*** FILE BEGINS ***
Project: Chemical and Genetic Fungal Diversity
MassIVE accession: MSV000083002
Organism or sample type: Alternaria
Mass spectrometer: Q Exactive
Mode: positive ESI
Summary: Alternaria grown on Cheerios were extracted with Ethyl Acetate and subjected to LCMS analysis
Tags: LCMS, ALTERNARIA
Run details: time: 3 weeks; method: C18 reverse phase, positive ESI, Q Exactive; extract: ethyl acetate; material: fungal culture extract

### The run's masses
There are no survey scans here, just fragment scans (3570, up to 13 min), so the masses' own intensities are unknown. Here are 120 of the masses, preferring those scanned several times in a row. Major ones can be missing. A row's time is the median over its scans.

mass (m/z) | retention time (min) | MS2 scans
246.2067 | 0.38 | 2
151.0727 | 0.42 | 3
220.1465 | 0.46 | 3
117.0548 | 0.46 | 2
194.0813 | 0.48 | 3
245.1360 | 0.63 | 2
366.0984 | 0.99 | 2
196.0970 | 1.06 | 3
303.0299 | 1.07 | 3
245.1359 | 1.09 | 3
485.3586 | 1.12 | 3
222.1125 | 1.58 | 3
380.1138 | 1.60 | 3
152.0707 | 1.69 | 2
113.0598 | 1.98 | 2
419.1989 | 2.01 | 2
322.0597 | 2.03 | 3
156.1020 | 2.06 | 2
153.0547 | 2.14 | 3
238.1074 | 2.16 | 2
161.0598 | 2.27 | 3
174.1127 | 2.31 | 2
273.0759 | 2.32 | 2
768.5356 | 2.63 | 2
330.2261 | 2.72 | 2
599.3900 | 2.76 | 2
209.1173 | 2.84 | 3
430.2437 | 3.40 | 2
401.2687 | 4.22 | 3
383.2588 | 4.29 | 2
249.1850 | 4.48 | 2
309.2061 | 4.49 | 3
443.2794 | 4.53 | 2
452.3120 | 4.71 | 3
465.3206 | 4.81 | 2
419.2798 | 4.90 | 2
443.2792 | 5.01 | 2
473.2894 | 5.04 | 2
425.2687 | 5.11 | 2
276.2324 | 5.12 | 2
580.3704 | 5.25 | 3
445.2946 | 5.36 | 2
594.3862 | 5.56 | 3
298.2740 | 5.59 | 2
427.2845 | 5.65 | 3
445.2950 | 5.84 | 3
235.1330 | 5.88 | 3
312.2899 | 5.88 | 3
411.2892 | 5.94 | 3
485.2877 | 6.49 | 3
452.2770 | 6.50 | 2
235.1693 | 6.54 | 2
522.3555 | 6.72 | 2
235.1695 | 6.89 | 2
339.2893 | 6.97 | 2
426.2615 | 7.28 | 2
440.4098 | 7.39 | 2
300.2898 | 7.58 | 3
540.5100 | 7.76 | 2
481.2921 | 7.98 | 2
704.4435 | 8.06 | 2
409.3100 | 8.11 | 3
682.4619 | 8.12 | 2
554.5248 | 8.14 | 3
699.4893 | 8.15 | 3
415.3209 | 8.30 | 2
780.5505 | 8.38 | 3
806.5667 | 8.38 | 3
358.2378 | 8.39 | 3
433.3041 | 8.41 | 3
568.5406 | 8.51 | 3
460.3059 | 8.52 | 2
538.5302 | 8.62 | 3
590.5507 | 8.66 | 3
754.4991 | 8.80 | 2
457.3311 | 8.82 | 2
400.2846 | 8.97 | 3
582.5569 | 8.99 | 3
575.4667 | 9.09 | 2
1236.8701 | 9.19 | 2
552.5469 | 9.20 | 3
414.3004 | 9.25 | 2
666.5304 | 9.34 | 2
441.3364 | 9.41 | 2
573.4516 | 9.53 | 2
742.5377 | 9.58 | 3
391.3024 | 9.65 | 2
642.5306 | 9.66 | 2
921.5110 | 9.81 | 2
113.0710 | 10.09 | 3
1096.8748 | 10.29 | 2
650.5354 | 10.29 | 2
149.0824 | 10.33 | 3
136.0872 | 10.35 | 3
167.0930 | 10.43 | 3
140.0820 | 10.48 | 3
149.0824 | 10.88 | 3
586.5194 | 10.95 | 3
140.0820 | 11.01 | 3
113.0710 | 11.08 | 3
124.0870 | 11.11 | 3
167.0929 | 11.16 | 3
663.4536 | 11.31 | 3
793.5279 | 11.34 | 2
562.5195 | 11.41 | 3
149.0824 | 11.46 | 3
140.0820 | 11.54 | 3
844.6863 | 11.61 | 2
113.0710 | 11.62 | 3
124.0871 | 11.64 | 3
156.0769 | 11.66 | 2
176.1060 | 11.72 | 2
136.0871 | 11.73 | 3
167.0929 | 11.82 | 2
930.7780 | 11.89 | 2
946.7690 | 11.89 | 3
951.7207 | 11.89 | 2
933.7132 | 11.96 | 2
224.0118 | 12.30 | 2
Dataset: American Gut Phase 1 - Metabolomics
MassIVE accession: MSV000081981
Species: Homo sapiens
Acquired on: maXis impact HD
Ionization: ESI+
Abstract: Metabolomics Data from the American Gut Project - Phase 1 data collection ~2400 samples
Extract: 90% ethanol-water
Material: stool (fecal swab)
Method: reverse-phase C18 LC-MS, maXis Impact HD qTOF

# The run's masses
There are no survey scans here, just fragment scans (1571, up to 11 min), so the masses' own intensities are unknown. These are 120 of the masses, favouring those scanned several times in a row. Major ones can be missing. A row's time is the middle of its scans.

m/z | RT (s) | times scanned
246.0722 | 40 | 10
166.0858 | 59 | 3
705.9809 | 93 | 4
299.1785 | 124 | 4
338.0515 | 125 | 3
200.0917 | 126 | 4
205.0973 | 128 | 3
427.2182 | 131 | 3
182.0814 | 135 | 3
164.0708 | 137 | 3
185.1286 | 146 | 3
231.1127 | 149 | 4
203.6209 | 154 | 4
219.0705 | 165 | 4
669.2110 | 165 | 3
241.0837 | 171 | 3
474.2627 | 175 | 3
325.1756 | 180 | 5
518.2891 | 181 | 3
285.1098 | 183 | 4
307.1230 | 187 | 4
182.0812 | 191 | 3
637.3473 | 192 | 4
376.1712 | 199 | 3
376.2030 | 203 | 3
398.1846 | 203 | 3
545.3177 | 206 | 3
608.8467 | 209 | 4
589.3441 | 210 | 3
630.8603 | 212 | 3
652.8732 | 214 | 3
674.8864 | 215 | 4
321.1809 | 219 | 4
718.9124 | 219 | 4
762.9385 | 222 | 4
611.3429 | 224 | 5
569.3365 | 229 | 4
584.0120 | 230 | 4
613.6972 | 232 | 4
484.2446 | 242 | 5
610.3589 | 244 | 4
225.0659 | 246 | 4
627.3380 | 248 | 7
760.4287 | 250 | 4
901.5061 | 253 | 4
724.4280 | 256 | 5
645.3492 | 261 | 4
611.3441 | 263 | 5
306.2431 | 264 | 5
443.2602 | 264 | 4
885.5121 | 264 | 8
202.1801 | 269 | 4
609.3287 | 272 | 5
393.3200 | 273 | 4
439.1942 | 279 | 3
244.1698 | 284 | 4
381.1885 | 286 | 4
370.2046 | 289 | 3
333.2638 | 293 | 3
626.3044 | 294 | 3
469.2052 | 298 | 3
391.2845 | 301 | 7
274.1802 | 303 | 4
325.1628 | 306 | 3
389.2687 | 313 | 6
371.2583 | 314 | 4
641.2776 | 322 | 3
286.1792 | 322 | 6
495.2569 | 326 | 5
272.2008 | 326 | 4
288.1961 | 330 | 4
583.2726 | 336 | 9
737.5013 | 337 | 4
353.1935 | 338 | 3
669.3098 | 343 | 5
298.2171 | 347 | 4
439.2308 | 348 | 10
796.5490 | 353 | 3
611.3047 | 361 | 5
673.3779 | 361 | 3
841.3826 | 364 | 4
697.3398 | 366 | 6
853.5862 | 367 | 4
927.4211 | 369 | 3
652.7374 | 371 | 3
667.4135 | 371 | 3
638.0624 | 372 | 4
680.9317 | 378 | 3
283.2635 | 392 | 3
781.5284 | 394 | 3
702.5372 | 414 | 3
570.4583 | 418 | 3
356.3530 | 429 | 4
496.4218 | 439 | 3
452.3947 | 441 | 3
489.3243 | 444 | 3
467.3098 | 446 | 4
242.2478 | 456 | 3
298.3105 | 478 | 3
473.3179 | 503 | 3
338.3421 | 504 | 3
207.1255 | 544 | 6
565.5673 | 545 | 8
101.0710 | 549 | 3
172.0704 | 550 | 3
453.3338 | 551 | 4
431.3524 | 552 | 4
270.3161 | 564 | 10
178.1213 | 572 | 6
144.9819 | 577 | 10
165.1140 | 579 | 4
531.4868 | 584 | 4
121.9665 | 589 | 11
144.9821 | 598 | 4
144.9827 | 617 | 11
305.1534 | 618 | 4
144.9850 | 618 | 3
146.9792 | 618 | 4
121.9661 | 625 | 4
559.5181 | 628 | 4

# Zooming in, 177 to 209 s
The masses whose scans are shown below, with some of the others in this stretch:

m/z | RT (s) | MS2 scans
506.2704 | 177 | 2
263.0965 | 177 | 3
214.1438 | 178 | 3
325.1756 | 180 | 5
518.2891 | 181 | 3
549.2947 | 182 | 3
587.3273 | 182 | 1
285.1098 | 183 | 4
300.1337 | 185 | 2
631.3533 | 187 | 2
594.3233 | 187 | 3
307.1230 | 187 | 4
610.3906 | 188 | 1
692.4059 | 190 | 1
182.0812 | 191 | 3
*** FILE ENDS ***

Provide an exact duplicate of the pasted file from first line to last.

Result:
Project: Chemical and Genetic Fungal Diversity
MassIVE accession: MSV000083002
Organism or sample type: Alternaria
Mass spectrometer: Q Exactive
Mode: positive ESI
Summary: Alternaria grown on Cheerios were extracted with Ethyl Acetate and subjected to LCMS analysis
Tags: LCMS, ALTERNARIA
Run details: time: 3 weeks; method: C18 reverse phase, positive ESI, Q Exactive; extract: ethyl acetate; material: fungal culture extract

### The run's masses
There are no survey scans here, just fragment scans (3570, up to 13 min), so the masses' own intensities are unknown. Here are 120 of the masses, preferring those scanned several times in a row. Major ones can be missing. A row's time is the median over its scans.

mass (m/z) | retention time (min) | MS2 scans
246.2067 | 0.38 | 2
151.0727 | 0.42 | 3
220.1465 | 0.46 | 3
117.0548 | 0.46 | 2
194.0813 | 0.48 | 3
245.1360 | 0.63 | 2
366.0984 | 0.99 | 2
196.0970 | 1.06 | 3
303.0299 | 1.07 | 3
245.1359 | 1.09 | 3
485.3586 | 1.12 | 3
222.1125 | 1.58 | 3
380.1138 | 1.60 | 3
152.0707 | 1.69 | 2
113.0598 | 1.98 | 2
419.1989 | 2.01 | 2
322.0597 | 2.03 | 3
156.1020 | 2.06 | 2
153.0547 | 2.14 | 3
238.1074 | 2.16 | 2
161.0598 | 2.27 | 3
174.1127 | 2.31 | 2
273.0759 | 2.32 | 2
768.5356 | 2.63 | 2
330.2261 | 2.72 | 2
599.3900 | 2.76 | 2
209.1173 | 2.84 | 3
430.2437 | 3.40 | 2
401.2687 | 4.22 | 3
383.2588 | 4.29 | 2
249.1850 | 4.48 | 2
309.2061 | 4.49 | 3
443.2794 | 4.53 | 2
452.3120 | 4.71 | 3
465.3206 | 4.81 | 2
419.2798 | 4.90 | 2
443.2792 | 5.01 | 2
473.2894 | 5.04 | 2
425.2687 | 5.11 | 2
276.2324 | 5.12 | 2
580.3704 | 5.25 | 3
445.2946 | 5.36 | 2
594.3862 | 5.56 | 3
298.2740 | 5.59 | 2
427.2845 | 5.65 | 3
445.2950 | 5.84 | 3
235.1330 | 5.88 | 3
312.2899 | 5.88 | 3
411.2892 | 5.94 | 3
485.2877 | 6.49 | 3
452.2770 | 6.50 | 2
235.1693 | 6.54 | 2
522.3555 | 6.72 | 2
235.1695 | 6.89 | 2
339.2893 | 6.97 | 2
426.2615 | 7.28 | 2
440.4098 | 7.39 | 2
300.2898 | 7.58 | 3
540.5100 | 7.76 | 2
481.2921 | 7.98 | 2
704.4435 | 8.06 | 2
409.3100 | 8.11 | 3
682.4619 | 8.12 | 2
554.5248 | 8.14 | 3
699.4893 | 8.15 | 3
415.3209 | 8.30 | 2
780.5505 | 8.38 | 3
806.5667 | 8.38 | 3
358.2378 | 8.39 | 3
433.3041 | 8.41 | 3
568.5406 | 8.51 | 3
460.3059 | 8.52 | 2
538.5302 | 8.62 | 3
590.5507 | 8.66 | 3
754.4991 | 8.80 | 2
457.3311 | 8.82 | 2
400.2846 | 8.97 | 3
582.5569 | 8.99 | 3
575.4667 | 9.09 | 2
1236.8701 | 9.19 | 2
552.5469 | 9.20 | 3
414.3004 | 9.25 | 2
666.5304 | 9.34 | 2
441.3364 | 9.41 | 2
573.4516 | 9.53 | 2
742.5377 | 9.58 | 3
391.3024 | 9.65 | 2
642.5306 | 9.66 | 2
921.5110 | 9.81 | 2
113.0710 | 10.09 | 3
1096.8748 | 10.29 | 2
650.5354 | 10.29 | 2
149.0824 | 10.33 | 3
136.0872 | 10.35 | 3
167.0930 | 10.43 | 3
140.0820 | 10.48 | 3
149.0824 | 10.88 | 3
586.5194 | 10.95 | 3
140.0820 | 11.01 | 3
113.0710 | 11.08 | 3
124.0870 | 11.11 | 3
167.0929 | 11.16 | 3
663.4536 | 11.31 | 3
793.5279 | 11.34 | 2
562.5195 | 11.41 | 3
149.0824 | 11.46 | 3
140.0820 | 11.54 | 3
844.6863 | 11.61 | 2
113.0710 | 11.62 | 3
124.0871 | 11.64 | 3
156.0769 | 11.66 | 2
176.1060 | 11.72 | 2
136.0871 | 11.73 | 3
167.0929 | 11.82 | 2
930.7780 | 11.89 | 2
946.7690 | 11.89 | 3
951.7207 | 11.89 | 2
933.7132 | 11.96 | 2
224.0118 | 12.30 | 2
Dataset: American Gut Phase 1 - Metabolomics
MassIVE accession: MSV000081981
Species: Homo sapiens
Acquired on: maXis impact HD
Ionization: ESI+
Abstract: Metabolomics Data from the American Gut Project - Phase 1 data collection ~2400 samples
Extract: 90% ethanol-water
Material: stool (fecal swab)
Method: reverse-phase C18 LC-MS, maXis Impact HD qTOF

# The run's masses
There are no survey scans here, just fragment scans (1571, up to 11 min), so the masses' own intensities are unknown. These are 120 of the masses, favouring those scanned several times in a row. Major ones can be missing. A row's time is the middle of its scans.

m/z | RT (s) | times scanned
246.0722 | 40 | 10
166.0858 | 59 | 3
705.9809 | 93 | 4
299.1785 | 124 | 4
338.0515 | 125 | 3
200.0917 | 126 | 4
205.0973 | 128 | 3
427.2182 | 131 | 3
182.0814 | 135 | 3
164.0708 | 137 | 3
185.1286 | 146 | 3
231.1127 | 149 | 4
203.6209 | 154 | 4
219.0705 | 165 | 4
669.2110 | 165 | 3
241.0837 | 171 | 3
474.2627 | 175 | 3
325.1756 | 180 | 5
518.2891 | 181 | 3
285.1098 | 183 | 4
307.1230 | 187 | 4
182.0812 | 191 | 3
637.3473 | 192 | 4
376.1712 | 199 | 3
376.2030 | 203 | 3
398.1846 | 203 | 3
545.3177 | 206 | 3
608.8467 | 209 | 4
589.3441 | 210 | 3
630.8603 | 212 | 3
652.8732 | 214 | 3
674.8864 | 215 | 4
321.1809 | 219 | 4
718.9124 | 219 | 4
762.9385 | 222 | 4
611.3429 | 224 | 5
569.3365 | 229 | 4
584.0120 | 230 | 4
613.6972 | 232 | 4
484.2446 | 242 | 5
610.3589 | 244 | 4
225.0659 | 246 | 4
627.3380 | 248 | 7
760.4287 | 250 | 4
901.5061 | 253 | 4
724.4280 | 256 | 5
645.3492 | 261 | 4
611.3441 | 263 | 5
306.2431 | 264 | 5
443.2602 | 264 | 4
885.5121 | 264 | 8
202.1801 | 269 | 4
609.3287 | 272 | 5
393.3200 | 273 | 4
439.1942 | 279 | 3
244.1698 | 284 | 4
381.1885 | 286 | 4
370.2046 | 289 | 3
333.2638 | 293 | 3
626.3044 | 294 | 3
469.2052 | 298 | 3
391.2845 | 301 | 7
274.1802 | 303 | 4
325.1628 | 306 | 3
389.2687 | 313 | 6
371.2583 | 314 | 4
641.2776 | 322 | 3
286.1792 | 322 | 6
495.2569 | 326 | 5
272.2008 | 326 | 4
288.1961 | 330 | 4
583.2726 | 336 | 9
737.5013 | 337 | 4
353.1935 | 338 | 3
669.3098 | 343 | 5
298.2171 | 347 | 4
439.2308 | 348 | 10
796.5490 | 353 | 3
611.3047 | 361 | 5
673.3779 | 361 | 3
841.3826 | 364 | 4
697.3398 | 366 | 6
853.5862 | 367 | 4
927.4211 | 369 | 3
652.7374 | 371 | 3
667.4135 | 371 | 3
638.0624 | 372 | 4
680.9317 | 378 | 3
283.2635 | 392 | 3
781.5284 | 394 | 3
702.5372 | 414 | 3
570.4583 | 418 | 3
356.3530 | 429 | 4
496.4218 | 439 | 3
452.3947 | 441 | 3
489.3243 | 444 | 3
467.3098 | 446 | 4
242.2478 | 456 | 3
298.3105 | 478 | 3
473.3179 | 503 | 3
338.3421 | 504 | 3
207.1255 | 544 | 6
565.5673 | 545 | 8
101.0710 | 549 | 3
172.0704 | 550 | 3
453.3338 | 551 | 4
431.3524 | 552 | 4
270.3161 | 564 | 10
178.1213 | 572 | 6
144.9819 | 577 | 10
165.1140 | 579 | 4
531.4868 | 584 | 4
121.9665 | 589 | 11
144.9821 | 598 | 4
144.9827 | 617 | 11
305.1534 | 618 | 4
144.9850 | 618 | 3
146.9792 | 618 | 4
121.9661 | 625 | 4
559.5181 | 628 | 4

# Zooming in, 177 to 209 s
The masses whose scans are shown below, with some of the others in this stretch:

m/z | RT (s) | MS2 scans
506.2704 | 177 | 2
263.0965 | 177 | 3
214.1438 | 178 | 3
325.1756 | 180 | 5
518.2891 | 181 | 3
549.2947 | 182 | 3
587.3273 | 182 | 1
285.1098 | 183 | 4
300.1337 | 185 | 2
631.3533 | 187 | 2
594.3233 | 187 | 3
307.1230 | 187 | 4
610.3906 | 188 | 1
692.4059 | 190 | 1
182.0812 | 191 | 3